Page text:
• Solid-phase synthesis;
  • Microwave chemistry;
  • Peptides;
  • Amino acids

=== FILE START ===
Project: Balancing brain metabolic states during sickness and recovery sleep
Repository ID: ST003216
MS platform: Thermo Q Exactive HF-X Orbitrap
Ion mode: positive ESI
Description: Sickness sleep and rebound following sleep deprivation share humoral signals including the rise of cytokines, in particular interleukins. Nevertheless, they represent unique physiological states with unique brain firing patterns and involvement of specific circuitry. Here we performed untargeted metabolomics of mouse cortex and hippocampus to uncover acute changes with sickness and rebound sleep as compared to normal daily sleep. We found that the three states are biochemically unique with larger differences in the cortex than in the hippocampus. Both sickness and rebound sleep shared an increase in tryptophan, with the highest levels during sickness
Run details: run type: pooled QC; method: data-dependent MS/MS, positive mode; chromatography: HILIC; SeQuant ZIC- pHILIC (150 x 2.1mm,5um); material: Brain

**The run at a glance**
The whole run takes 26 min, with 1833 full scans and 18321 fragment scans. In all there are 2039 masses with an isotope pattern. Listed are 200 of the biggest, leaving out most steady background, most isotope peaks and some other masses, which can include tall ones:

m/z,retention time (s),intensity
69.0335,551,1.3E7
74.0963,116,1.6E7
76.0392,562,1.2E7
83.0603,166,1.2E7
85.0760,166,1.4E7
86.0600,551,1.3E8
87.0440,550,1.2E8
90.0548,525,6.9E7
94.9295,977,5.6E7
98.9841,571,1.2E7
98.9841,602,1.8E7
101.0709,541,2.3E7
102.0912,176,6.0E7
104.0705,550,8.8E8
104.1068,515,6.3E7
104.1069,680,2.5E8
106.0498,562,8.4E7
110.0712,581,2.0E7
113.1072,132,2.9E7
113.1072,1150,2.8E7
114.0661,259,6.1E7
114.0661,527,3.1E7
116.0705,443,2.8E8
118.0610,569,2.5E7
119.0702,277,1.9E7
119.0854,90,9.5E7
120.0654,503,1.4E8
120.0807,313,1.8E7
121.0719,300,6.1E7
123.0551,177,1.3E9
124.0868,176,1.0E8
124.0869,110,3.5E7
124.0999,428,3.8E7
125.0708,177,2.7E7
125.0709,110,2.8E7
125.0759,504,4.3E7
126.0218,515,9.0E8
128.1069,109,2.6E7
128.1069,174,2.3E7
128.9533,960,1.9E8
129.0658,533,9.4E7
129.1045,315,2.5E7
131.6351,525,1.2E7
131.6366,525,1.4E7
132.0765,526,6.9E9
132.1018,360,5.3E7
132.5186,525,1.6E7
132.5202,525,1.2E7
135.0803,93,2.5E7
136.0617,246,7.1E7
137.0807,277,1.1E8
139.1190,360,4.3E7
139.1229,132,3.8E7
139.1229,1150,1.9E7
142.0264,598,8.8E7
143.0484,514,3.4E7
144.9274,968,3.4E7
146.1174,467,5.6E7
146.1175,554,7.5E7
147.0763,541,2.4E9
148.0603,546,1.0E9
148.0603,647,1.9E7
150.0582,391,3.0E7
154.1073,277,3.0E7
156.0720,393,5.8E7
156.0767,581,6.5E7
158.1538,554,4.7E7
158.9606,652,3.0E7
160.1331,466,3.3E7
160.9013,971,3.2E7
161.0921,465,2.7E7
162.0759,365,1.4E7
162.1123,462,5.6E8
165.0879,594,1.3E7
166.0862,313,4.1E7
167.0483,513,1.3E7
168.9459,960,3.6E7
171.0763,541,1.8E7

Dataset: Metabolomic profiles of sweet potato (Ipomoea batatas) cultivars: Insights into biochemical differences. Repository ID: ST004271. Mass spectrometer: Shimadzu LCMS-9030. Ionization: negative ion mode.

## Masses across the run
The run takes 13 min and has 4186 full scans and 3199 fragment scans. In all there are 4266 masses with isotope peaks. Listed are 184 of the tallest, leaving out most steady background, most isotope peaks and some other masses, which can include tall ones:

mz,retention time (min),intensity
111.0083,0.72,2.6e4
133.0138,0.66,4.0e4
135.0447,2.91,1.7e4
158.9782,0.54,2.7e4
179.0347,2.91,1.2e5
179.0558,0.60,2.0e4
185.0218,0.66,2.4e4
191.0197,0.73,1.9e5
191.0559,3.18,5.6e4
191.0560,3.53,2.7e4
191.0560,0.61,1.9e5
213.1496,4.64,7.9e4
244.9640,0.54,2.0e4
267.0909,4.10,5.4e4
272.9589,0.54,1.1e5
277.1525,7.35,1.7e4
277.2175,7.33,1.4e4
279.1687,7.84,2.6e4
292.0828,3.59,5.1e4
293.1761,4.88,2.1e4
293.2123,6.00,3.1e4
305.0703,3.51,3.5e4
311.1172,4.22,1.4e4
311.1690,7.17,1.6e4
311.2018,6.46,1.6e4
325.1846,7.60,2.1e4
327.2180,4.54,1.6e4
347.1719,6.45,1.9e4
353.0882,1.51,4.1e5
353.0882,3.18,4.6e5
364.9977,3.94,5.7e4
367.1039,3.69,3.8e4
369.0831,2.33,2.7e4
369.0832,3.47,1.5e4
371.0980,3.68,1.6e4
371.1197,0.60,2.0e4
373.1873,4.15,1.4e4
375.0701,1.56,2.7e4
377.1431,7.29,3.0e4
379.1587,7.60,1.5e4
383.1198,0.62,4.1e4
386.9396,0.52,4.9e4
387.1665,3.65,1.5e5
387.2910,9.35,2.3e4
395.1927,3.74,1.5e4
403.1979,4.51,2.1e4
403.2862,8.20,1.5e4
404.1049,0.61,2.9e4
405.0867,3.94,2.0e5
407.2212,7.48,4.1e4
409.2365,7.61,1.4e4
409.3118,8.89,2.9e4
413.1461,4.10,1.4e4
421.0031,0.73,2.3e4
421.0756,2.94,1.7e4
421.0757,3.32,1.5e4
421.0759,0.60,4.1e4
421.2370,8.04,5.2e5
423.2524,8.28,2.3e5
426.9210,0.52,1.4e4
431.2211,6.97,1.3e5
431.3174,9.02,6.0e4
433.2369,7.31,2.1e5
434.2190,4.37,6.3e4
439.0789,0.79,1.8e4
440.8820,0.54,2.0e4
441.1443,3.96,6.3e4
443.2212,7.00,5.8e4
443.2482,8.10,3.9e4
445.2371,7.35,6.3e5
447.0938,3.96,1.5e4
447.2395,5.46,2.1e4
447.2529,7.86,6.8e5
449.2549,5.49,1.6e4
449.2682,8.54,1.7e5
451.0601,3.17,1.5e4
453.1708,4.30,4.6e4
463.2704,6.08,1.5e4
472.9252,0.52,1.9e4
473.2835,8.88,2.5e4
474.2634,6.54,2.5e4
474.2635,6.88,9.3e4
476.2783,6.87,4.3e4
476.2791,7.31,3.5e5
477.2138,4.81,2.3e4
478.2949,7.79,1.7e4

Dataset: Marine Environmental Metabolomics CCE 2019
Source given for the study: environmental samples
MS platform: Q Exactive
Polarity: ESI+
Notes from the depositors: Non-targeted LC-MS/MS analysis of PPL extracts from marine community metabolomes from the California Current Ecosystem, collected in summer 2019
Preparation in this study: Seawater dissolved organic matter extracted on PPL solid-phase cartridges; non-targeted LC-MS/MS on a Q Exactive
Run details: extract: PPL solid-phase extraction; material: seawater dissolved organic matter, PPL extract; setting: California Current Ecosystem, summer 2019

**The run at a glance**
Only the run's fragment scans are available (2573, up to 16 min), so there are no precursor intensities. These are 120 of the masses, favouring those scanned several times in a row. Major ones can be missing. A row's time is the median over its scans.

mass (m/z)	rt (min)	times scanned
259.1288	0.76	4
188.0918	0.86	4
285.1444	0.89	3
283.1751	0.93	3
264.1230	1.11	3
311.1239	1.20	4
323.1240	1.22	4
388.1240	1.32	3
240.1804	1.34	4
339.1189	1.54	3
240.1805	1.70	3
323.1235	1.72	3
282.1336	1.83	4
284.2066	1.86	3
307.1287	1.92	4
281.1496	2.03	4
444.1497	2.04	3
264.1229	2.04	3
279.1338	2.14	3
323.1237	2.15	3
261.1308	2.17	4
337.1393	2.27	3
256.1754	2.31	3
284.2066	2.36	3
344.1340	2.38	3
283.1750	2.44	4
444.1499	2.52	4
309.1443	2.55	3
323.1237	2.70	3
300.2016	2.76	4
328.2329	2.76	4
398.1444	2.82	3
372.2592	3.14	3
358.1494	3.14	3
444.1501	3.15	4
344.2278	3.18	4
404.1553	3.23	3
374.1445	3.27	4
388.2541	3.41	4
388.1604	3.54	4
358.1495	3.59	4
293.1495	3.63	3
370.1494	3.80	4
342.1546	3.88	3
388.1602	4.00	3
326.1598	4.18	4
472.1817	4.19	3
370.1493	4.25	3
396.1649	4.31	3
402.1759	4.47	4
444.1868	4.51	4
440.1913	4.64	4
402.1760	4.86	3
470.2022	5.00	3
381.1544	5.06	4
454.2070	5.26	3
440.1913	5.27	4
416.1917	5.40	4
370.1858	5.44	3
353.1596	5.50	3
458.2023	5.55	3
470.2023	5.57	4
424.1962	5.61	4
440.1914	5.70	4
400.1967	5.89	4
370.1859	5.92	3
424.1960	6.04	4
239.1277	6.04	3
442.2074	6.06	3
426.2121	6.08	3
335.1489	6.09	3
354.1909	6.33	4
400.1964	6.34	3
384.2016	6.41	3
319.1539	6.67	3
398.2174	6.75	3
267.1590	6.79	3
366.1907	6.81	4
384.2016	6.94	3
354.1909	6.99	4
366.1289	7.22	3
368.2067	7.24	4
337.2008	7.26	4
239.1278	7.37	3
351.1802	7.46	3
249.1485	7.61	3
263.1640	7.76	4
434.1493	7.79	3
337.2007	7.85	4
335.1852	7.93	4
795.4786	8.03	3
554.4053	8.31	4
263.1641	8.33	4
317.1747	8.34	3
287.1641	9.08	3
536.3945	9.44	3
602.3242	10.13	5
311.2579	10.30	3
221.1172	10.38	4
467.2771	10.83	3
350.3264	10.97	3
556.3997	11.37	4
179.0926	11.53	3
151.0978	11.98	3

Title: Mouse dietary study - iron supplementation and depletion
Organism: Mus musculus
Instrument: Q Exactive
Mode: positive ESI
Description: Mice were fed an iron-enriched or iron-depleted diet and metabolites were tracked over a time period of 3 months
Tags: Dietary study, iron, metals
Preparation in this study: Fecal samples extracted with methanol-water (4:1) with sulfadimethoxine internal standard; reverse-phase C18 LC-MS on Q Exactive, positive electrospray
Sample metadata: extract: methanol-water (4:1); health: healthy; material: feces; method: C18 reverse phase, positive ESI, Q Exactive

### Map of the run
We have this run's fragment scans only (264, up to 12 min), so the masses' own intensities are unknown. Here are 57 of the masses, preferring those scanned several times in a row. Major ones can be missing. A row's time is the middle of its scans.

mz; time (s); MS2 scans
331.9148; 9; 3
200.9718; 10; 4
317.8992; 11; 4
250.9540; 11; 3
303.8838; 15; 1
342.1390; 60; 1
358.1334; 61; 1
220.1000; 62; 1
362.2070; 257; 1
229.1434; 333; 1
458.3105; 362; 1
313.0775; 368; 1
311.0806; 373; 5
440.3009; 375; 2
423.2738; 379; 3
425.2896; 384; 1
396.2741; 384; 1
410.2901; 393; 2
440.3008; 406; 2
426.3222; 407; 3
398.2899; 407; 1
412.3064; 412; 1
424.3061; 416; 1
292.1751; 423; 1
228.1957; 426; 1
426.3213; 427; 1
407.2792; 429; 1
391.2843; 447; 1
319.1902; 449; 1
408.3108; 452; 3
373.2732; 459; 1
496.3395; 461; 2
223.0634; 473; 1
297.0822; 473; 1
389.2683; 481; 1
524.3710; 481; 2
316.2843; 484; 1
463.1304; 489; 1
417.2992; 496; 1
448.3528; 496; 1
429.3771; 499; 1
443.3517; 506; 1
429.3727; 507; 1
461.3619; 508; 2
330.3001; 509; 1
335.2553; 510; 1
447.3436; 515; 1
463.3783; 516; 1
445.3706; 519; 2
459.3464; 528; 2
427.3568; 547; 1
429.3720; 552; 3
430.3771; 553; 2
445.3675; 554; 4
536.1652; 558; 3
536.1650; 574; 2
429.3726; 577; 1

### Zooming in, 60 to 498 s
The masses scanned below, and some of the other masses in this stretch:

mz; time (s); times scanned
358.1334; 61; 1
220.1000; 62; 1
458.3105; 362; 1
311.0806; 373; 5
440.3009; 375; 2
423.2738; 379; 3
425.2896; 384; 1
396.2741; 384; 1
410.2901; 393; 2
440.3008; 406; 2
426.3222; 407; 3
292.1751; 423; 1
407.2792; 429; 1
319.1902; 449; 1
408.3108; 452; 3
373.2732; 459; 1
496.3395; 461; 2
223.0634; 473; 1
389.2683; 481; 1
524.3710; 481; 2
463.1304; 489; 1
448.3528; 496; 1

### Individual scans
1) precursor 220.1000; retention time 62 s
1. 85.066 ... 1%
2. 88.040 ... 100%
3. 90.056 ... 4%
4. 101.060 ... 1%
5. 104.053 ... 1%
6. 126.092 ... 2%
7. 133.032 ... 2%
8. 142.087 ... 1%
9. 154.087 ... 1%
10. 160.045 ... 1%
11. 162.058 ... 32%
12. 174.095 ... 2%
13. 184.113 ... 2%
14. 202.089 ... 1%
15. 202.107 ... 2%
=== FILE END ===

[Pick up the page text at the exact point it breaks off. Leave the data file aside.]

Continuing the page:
The N-methylation of backbone amides in synthetic peptides is an important method for improving properties such as bioavailability, stability, as well as structural preferences, and is thus an attractive design strategy. However, the synthesis of N-methylated peptides can be challenging as the nucleophile in the acylation step is a sterically hindered secondary amine. In this study, we have systematically evaluated the use of microwave heating, different coupling conditions and the role of steric effects on coupling yields. First, the coupling reagent providing the highest yields was identified by a series of test N-acylation reactions on a selected peptide sequence. Secondly, a comparison of the coupling temperature, that is, room temperature versus microwave heating, with the optimal coupling reagent was performed. Finally, under the optimal conditions, a comprehensive study employing a set of sterically hindered N-methylated amino acids was conducted. Interestingly, incorporation of Fmoc-Arg(Pbf)-OH proceeded with higher yields at room temperature than at elevated temperature as a result of intramolecular Arg lactam formation, which competes with intermolecular amide bond formation. Fmoc-Arg(Boc)2-OH provided even lower coupling yields, due to the complete formation of the Arg lactam product. Our studies have led to a robust, rapid, easy and high-yielding microwave-assisted method using COMU for the incorporation of Fmoc amino acids into challenging, sterically hindered N-methylated amino acid residues in a peptide sequence without the use of harsh reagents.